The Great Green Wall for the Sahara and the Sahel Initiative

The Great Green Wall for the Sahara and the Sahel Initiative

Improving resilience to climate change, land degradation and drought

The Green Wall should be seen as a metaphor for the coordination of a variety of international projects, for economic development, environmental protection, against desertification and to support political stability in the heart of Africa.

Boubacar Cissé, Africa Coordinator, UN Convention to Combat Desertification Secretariat


Human pressure on ecosystems, deforestation and soil exhaustion in Africa’s drylands threaten a way of life that is heavily dependent on agriculture, livestock and rainfall. The region is also vulnerable to adverse effects of climate change including decreased rainfall and extreme weather conditions. The Great Green Wall Initiative promotes the sustainable management and use of forests, rangelands and other natural resources. It covers activities in over 20 countries supporting sustainable, income-generating land management practices.


  • Improve living conditions in arid zones of Africa and reduce their vulnerability to climate change, climate variability and drought;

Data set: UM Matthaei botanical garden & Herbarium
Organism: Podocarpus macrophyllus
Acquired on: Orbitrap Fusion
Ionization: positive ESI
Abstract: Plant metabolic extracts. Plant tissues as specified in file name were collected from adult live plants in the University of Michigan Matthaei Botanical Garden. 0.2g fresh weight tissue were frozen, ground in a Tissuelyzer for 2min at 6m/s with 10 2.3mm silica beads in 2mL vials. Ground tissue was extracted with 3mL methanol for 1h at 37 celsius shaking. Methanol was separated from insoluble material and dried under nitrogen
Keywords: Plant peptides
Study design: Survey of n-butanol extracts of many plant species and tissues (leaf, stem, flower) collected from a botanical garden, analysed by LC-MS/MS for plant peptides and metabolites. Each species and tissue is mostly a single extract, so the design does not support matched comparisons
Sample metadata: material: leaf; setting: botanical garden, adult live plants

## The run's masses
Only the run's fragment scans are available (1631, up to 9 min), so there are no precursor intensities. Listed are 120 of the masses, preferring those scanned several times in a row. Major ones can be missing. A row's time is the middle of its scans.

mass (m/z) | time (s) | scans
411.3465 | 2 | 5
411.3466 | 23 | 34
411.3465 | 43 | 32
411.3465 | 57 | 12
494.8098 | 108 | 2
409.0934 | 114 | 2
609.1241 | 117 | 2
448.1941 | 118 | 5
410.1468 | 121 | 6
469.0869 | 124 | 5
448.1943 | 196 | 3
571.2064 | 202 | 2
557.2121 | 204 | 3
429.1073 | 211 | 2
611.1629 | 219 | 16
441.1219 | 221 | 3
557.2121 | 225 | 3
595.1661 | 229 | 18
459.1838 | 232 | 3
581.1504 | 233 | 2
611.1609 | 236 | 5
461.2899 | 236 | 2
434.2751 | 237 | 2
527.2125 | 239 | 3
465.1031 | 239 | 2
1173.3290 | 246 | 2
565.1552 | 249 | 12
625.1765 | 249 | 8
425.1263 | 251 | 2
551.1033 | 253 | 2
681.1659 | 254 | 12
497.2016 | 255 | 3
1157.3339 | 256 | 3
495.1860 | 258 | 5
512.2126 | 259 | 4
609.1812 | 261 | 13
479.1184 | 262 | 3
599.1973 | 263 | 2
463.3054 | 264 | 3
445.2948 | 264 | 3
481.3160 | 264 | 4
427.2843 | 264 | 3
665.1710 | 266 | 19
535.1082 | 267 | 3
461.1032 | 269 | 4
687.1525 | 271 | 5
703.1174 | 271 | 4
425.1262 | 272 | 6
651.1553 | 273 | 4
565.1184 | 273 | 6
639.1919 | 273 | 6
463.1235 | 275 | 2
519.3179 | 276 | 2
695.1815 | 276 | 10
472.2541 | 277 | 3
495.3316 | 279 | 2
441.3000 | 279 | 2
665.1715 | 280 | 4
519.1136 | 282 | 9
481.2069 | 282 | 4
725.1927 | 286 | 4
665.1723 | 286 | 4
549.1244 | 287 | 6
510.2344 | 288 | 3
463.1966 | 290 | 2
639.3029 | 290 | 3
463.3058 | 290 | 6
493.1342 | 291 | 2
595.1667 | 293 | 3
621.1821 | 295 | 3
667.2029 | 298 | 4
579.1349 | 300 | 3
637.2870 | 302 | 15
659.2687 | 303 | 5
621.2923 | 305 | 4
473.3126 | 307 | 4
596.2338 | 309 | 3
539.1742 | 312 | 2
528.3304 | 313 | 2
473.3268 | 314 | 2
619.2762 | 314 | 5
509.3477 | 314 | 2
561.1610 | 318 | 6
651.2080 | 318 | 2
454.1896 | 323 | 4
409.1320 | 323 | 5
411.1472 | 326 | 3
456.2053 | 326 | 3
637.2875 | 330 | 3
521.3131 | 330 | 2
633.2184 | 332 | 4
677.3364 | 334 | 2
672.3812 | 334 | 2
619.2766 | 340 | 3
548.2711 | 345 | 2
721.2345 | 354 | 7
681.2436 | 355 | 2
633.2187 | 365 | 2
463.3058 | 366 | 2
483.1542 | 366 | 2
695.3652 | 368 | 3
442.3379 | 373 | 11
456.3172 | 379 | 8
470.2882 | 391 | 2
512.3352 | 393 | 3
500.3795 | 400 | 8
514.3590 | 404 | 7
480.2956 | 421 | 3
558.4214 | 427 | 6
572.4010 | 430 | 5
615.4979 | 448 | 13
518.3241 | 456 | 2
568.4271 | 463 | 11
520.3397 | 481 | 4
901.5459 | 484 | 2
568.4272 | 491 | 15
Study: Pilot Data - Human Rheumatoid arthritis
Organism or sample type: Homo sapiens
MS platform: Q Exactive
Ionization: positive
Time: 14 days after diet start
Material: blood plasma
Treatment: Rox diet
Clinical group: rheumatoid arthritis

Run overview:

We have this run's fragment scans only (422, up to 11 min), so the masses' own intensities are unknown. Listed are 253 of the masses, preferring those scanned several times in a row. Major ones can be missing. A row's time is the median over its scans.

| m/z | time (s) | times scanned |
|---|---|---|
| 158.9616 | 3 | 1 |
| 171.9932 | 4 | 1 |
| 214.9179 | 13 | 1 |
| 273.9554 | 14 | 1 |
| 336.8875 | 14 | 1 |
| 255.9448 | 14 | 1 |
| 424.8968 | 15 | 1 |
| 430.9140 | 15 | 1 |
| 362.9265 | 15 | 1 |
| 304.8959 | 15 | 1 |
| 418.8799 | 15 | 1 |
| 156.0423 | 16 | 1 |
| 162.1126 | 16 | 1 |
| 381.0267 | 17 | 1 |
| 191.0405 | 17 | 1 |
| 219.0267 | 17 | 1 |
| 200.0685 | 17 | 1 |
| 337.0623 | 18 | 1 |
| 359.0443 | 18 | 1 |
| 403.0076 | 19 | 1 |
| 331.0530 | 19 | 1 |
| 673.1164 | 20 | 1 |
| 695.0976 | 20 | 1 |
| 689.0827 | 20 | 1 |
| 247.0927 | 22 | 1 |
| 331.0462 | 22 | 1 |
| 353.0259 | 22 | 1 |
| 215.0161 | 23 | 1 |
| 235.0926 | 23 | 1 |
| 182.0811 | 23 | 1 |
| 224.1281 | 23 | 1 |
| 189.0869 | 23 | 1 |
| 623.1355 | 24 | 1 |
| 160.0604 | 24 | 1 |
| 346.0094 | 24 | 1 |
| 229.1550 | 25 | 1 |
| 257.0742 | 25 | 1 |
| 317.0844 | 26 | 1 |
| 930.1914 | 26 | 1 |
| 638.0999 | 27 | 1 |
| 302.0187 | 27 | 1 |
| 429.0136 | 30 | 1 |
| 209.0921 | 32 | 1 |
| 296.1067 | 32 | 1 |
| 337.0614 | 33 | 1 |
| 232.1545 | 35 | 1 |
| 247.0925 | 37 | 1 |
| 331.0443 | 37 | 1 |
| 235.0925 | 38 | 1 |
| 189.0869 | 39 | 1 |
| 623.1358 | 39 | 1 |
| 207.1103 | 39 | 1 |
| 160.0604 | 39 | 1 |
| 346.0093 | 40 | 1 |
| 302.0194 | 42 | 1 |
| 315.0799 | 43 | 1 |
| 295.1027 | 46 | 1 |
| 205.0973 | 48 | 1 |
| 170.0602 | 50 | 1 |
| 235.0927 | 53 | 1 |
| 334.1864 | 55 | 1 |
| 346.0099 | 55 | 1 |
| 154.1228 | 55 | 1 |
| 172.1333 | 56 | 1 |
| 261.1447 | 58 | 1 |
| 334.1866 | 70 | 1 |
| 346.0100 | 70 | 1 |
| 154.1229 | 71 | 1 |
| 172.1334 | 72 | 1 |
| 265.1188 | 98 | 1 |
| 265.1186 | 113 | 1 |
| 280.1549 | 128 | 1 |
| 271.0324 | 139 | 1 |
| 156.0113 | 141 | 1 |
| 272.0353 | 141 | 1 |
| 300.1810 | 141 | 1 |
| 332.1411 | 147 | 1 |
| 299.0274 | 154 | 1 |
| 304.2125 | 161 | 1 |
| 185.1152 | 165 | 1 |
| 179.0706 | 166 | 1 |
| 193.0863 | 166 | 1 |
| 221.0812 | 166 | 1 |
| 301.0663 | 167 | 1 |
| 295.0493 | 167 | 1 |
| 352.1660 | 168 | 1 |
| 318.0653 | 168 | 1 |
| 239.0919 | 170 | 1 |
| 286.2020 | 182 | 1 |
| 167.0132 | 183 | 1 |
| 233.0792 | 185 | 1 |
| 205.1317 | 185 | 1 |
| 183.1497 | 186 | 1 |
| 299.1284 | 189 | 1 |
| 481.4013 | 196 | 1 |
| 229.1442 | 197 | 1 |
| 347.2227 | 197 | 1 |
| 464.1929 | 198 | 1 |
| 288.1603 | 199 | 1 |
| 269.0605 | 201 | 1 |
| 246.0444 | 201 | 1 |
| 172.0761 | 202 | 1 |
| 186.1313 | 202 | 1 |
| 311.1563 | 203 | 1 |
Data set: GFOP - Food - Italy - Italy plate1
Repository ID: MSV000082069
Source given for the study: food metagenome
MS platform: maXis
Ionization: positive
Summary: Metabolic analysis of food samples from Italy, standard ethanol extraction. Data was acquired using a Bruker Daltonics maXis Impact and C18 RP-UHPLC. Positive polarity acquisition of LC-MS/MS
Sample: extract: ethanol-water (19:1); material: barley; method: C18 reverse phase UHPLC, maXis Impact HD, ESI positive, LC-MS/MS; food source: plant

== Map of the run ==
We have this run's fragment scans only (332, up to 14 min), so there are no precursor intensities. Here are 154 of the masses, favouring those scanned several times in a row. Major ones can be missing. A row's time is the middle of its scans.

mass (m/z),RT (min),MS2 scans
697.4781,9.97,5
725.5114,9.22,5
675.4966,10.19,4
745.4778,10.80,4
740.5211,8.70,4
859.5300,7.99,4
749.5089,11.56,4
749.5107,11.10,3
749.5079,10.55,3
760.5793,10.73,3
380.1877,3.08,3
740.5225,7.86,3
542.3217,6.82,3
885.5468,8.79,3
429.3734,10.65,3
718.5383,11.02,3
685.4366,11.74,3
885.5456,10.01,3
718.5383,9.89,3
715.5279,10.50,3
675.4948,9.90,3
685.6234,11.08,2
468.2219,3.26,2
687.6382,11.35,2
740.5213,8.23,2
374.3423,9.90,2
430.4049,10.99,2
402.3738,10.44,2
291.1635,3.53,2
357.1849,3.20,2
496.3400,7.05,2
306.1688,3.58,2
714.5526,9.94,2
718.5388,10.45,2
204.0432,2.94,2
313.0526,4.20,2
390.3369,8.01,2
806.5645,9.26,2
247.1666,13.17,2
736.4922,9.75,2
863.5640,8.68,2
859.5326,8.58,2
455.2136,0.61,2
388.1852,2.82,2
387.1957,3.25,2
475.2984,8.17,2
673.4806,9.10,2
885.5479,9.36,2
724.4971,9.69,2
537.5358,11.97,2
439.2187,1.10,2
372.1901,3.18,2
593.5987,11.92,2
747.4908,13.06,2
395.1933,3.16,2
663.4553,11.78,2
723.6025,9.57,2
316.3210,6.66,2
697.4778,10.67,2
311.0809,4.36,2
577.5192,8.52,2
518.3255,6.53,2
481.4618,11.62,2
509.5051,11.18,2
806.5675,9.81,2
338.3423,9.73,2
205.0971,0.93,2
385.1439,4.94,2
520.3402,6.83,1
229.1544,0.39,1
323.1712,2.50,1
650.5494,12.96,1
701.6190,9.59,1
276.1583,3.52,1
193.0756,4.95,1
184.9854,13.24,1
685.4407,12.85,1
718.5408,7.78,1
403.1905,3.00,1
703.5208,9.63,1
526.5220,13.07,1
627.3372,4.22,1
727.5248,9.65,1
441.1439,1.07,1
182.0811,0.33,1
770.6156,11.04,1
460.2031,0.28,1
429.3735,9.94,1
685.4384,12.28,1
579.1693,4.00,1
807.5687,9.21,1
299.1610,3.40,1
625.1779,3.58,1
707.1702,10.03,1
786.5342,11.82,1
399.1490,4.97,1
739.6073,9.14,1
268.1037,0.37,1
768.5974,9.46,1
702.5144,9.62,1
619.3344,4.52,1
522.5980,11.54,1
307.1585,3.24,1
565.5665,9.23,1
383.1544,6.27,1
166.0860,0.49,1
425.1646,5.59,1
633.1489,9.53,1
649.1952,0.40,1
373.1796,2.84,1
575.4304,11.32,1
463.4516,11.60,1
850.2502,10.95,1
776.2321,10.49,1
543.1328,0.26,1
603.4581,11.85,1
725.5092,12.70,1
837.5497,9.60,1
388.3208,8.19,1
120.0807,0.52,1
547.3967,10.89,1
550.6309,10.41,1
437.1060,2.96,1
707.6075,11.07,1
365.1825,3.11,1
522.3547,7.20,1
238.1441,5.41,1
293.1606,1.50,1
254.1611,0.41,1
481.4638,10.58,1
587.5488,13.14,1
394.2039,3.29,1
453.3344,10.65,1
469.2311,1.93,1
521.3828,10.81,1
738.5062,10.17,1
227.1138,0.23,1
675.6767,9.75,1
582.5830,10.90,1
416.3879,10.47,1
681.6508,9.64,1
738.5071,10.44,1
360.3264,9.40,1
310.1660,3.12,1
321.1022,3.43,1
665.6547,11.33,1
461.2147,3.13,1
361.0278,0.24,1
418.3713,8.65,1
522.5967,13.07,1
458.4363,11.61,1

• Improve and boost resilience of their ecosystems;
  • Mobilise resources through national, regional and international partnerships.


  • Formulation and adoption of a regional harmonised strategy for GGWSSI;
  • Development and adoption of 8 National Action Plans;
  • Nine concepts identified for cross-border projects, and another under development;
  • Pilot projects for capacity-building in Burkina Faso, Niger and Mali; launch of an ecotourism project in Senegal; two workshops on building resilient forest landscapes in drylands;
  • Capacity-development strategy elaborated and workshops held on resource mobilisation;
  • Building of a learning and networking platform for knowledge, technology transfer and partnership-building;
  • Approval of follow-up projects (with FAO and GM-UNCCD) for promoting civil society and local authority involvement in 10 francophone countries; and for boosting resilience in fragile ecosystems in ACP countries.


  • From the initial idea of a line of trees crossing the African desert, the Great Green Wall now covers a range of initiatives across over 20 countries supporting sustainable, income-generating land management practices.
  • The Support to the Great Green Wall project is succeeded by two related projects: 'FLEUVE: Front Local Environnemental pour une Union Verte', supporting activities in five countries, and 'Action Against Desertification', in eight others.


Benefits for farmers - and for wildlife

Rebuilding the Great Green Wall in Senegal started in 2009, and the dusty scrubland of Tessékeré, a 600-hectare pilot site in the north of the country, is now dotted with acacia trees. As a source of gum, extracted from the bark, these trees are more valuable standing than felled. They also provide shade, meaning the ground loses less water to evaporation. The GGWSSI educates local farmers and supplies them with resilient seeds, technical assistance and a forum to share information with other villages. Restoration has brought other benefits too, as Elimane Diop, Chief Lieutenant of the nearby village of Widou explains: “Wildlife has returned to the site. We have seen antelope, hyena, porcupine and guinea fowl here.”